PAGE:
MASON CITY, Iowa - Those in the healthcare field have been on the frontlines of the pandemic from the very start. For those at MercyOne North Iowa, a new statue is being dedicated for those who have put in hard work over the course of the last year.
At the start of the pandemic, Director of Critical Care and Nursing Administration Emily Orton says there was some concern about what the community would look like if hit by the virus, not being able to anticipate how sick patients could be, and how hospital staff would respond to the challenge, especially if people tested positive or experienced symptoms and lead to a staffing shortage.
"Our senior leadership did a phenomenal job of making sure we had what we needed. We had ordered 50 cappers helmets, new isolation gowns. Travelers were coming to us saying, 'you have great PPE, we're going to stay!'"
Director of Women's and Children's Services Linda Latham says a lot of careful thought, consideration and planning went into developing plans to adhere to CDC guidelines.
"Our quality here at MercyOne is so high, and we didn't want anything to jeopardize that."
Throughout the last 14 months, Orton and Latham say it was truly a team effort to get through the worst of the virus' impact, including the October surge.
"There were people from the cath lab who helped linen, fold laundry to help meet that demand. People from interventional radiology came and worked in our supply chain, helped meet the needs of us needing supplies. Respiratory therapy, nursing, our providers, dieticians," Orton says.
"It was a multi-disciplinary team, our whole house helped," Latham adds.
As part of National Nurses Week and National Hospital Week, a Healer's Touch statue was dedicated outside the hospital Monday afternoon. It honors the countless hours and sacrifices healthcare workers have made since the start of the pandemic. The statue was hand carved out of a 350-lb. rock by an artist from the Shona tribe of Zimbabwe, and will be on display in the hospital's front lobby.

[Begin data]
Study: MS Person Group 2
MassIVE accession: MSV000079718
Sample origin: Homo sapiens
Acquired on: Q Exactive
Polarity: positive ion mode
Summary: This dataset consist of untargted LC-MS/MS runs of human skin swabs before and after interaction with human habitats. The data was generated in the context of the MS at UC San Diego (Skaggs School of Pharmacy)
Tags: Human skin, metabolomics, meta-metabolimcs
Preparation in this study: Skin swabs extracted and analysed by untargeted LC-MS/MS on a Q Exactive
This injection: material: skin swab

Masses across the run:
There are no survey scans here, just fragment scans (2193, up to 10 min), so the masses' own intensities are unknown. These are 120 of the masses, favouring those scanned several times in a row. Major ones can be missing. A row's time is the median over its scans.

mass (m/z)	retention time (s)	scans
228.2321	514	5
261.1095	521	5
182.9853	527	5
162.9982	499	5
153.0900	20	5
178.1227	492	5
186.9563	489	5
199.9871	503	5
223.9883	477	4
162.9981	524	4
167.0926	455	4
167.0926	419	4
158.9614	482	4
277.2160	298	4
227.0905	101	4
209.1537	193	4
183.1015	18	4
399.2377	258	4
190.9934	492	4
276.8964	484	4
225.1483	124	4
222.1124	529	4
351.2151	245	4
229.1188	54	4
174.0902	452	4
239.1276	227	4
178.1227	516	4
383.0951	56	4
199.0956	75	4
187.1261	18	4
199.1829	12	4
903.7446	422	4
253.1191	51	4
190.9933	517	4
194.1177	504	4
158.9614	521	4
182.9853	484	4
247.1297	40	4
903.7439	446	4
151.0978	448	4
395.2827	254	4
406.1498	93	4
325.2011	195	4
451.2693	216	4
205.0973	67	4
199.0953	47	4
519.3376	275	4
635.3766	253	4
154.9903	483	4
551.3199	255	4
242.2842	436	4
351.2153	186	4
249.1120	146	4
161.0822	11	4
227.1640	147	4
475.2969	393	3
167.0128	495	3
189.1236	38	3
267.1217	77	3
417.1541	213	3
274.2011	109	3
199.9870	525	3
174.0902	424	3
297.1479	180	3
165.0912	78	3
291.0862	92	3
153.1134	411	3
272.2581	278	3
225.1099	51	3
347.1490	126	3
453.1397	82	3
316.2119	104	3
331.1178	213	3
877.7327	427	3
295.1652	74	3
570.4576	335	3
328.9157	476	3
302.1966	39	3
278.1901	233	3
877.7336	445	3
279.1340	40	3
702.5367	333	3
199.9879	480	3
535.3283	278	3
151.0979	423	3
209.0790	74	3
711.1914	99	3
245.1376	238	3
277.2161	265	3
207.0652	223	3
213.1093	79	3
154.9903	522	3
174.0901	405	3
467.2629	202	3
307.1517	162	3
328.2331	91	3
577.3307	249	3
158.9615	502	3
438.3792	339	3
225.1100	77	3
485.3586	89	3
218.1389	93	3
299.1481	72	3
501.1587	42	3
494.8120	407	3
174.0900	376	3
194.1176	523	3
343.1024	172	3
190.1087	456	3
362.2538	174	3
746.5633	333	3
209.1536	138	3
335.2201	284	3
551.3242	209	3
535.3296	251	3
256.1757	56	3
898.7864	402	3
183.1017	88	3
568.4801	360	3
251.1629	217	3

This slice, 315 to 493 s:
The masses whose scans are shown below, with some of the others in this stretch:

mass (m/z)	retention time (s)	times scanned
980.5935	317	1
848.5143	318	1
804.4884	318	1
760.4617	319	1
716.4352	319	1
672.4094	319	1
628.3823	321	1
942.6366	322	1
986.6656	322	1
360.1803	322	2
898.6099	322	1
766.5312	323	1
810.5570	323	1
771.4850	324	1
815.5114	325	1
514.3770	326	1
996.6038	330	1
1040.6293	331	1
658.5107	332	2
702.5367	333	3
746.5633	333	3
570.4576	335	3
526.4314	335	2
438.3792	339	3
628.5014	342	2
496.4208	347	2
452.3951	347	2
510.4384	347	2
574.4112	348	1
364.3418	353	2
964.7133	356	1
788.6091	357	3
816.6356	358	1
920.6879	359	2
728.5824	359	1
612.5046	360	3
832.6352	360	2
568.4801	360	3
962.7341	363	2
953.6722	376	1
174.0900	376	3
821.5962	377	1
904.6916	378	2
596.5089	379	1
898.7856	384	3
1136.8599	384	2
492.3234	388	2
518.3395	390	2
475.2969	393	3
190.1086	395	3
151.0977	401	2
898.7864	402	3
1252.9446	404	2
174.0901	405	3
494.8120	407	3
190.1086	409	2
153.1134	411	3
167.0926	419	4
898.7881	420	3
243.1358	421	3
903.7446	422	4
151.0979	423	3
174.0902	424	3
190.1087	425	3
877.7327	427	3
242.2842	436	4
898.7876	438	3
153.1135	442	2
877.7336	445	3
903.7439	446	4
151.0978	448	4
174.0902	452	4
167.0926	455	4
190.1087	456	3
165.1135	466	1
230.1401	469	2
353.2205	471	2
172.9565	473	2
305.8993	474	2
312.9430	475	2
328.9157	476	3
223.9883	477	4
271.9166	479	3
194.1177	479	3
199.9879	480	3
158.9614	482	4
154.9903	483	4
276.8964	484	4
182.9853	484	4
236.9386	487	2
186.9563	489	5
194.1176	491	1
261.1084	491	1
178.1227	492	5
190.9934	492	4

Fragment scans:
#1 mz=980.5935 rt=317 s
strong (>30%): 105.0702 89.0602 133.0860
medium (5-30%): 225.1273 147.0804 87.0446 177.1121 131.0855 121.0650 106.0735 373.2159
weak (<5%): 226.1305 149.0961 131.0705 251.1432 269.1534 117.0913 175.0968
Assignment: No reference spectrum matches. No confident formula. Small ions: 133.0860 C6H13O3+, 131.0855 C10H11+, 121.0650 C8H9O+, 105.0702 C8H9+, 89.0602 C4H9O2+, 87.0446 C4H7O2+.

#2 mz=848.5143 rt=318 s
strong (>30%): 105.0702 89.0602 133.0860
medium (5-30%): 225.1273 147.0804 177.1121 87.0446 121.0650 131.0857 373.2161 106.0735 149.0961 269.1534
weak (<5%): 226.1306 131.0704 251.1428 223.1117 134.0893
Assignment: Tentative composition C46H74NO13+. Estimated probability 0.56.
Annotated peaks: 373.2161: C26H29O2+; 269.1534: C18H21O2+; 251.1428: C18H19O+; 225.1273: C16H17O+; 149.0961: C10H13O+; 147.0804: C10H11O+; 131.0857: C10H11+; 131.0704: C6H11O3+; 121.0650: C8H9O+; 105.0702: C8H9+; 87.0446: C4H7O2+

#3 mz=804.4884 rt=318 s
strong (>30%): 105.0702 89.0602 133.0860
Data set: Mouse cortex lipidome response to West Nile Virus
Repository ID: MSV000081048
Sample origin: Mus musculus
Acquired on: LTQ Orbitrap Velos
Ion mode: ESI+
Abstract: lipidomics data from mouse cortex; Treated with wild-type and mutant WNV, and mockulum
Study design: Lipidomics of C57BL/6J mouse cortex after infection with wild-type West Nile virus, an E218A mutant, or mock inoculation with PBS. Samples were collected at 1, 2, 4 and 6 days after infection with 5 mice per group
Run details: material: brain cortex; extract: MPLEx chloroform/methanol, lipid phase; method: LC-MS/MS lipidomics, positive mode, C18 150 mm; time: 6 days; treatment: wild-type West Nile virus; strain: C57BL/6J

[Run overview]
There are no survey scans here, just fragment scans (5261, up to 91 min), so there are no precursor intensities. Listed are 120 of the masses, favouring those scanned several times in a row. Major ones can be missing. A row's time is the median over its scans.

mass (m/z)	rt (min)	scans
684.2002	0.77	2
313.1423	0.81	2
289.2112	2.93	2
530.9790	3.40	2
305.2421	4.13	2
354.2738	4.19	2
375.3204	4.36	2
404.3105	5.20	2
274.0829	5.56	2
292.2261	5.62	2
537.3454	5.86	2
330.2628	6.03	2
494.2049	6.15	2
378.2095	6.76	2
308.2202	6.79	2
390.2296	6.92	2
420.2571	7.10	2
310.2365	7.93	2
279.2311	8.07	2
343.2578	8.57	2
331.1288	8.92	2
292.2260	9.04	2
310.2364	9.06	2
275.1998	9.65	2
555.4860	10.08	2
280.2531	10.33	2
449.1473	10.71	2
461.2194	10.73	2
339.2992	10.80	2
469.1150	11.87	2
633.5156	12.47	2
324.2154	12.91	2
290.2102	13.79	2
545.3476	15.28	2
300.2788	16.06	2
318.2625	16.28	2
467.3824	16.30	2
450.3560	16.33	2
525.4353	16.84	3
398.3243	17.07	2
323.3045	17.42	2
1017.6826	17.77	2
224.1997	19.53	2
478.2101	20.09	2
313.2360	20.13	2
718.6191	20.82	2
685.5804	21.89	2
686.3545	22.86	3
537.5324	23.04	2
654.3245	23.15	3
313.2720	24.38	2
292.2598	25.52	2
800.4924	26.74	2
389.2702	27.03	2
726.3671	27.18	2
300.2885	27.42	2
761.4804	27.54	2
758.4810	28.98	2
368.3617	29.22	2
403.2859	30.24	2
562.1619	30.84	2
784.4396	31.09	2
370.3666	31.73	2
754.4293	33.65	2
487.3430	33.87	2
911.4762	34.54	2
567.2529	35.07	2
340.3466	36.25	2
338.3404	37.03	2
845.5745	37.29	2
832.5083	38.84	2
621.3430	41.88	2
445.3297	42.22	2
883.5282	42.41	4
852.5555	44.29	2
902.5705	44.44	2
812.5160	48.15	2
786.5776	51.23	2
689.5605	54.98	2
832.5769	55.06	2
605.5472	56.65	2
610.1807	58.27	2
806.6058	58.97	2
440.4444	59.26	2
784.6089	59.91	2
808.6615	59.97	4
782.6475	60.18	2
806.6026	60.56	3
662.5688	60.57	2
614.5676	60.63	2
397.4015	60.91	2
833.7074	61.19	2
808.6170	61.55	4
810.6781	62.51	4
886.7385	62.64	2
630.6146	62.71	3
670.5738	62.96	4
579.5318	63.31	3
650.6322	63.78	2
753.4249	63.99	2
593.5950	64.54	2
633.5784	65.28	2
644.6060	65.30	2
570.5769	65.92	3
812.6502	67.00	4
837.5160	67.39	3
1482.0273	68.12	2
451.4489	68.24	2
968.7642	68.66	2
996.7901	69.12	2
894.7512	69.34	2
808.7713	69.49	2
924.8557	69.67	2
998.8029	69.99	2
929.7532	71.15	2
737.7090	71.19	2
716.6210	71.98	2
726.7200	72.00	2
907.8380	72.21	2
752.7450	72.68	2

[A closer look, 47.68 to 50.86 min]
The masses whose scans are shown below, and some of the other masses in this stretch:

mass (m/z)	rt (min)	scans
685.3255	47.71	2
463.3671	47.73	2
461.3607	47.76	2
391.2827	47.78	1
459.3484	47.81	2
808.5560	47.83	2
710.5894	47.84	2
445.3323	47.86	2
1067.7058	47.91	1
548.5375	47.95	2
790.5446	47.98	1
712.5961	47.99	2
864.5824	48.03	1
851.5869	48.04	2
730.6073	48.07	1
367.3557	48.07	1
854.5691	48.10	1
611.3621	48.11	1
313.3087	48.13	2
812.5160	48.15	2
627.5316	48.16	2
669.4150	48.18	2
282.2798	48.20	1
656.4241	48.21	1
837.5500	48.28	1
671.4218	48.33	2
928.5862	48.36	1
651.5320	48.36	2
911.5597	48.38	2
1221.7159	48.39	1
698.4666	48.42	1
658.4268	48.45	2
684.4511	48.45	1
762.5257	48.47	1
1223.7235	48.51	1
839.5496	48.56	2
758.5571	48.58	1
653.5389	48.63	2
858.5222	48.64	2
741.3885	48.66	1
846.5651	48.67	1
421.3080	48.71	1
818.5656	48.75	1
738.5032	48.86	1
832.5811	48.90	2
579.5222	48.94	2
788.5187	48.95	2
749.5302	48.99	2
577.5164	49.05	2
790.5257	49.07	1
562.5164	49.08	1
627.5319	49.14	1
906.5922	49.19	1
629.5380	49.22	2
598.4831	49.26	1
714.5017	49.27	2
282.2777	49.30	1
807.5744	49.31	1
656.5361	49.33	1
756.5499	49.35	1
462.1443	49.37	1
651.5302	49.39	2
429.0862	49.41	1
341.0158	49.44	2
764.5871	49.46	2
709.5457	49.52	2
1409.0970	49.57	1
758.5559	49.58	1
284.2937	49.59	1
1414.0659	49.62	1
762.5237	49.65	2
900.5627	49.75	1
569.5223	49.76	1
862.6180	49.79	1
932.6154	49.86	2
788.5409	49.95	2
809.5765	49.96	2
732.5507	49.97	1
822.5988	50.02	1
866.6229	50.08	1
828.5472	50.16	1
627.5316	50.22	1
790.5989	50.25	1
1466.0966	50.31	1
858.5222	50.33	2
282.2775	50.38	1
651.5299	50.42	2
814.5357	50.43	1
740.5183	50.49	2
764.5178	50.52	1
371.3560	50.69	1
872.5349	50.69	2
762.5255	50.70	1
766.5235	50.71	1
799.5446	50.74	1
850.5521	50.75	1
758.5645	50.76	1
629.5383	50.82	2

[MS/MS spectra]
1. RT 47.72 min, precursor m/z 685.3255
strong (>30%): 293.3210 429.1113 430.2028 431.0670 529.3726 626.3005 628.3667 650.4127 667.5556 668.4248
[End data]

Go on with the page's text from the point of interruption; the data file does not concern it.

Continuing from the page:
Chief Nursing Officer Kim Chamberlin says the idea for the statue came from a smaller version of a statue that's issued to nurses during the monthly 'DAISY' award.
"It's a symbol of what all our colleagues do. They're all such healers, and they're all so compassionate and dedicated. I got to thinking, 'we've got to do something to commemorate this year', and we need something we can, touch, see, and can say, 'we survived.'"
Echoing Latham's comments, Chamberlin says it took a collaborative effort.
"They knew what they had to do, and they did it. They did so much more than just doing it. They showed up every day, they put their own personal lives at risk, they put their own personal fears at risk. They took care of our patients. They came from the clinics, every nook and cranny of the hospital when we hit our surge in October. They are truly heroes, in my mind. We could not have survived without them."
However, Chamberlin notes that we need to take care of our healthcare workers.
"There's already studies of the effect this will have on healthcare. It could be close to PTSD, like being on a battlefield. And it was. We really have to take care of them now, and make sure they're OK."
As to the future of what the hospital workforce may look like? Latham and Orton say it's getting better, thanks in part due to vaccinations increasing,
"Is there ever going to be a normal? I don't know. I feel it's gotten a lot better since we got vaccinated. We're providing the same PPE for our COVID patients, so that hasn't changed. Now, it's second nature. It does feel better," Latham says.
"As time moves on and we know more about the virus, if we have someone who has tested positive twice in the last 90 days and they're not symptomatic, we know we don't have to start over with the 14 days of isolation again. As we know more about the virus, I really hope more of the community will get on board to get vaccinated," Orton says.
During the dedication ceremony, MercyOne North Iowa President Rod Schlader noted that about 1,000 people that came to the hospital for COVID-19 symptom treatment have been successfully discharged over the last 14 months.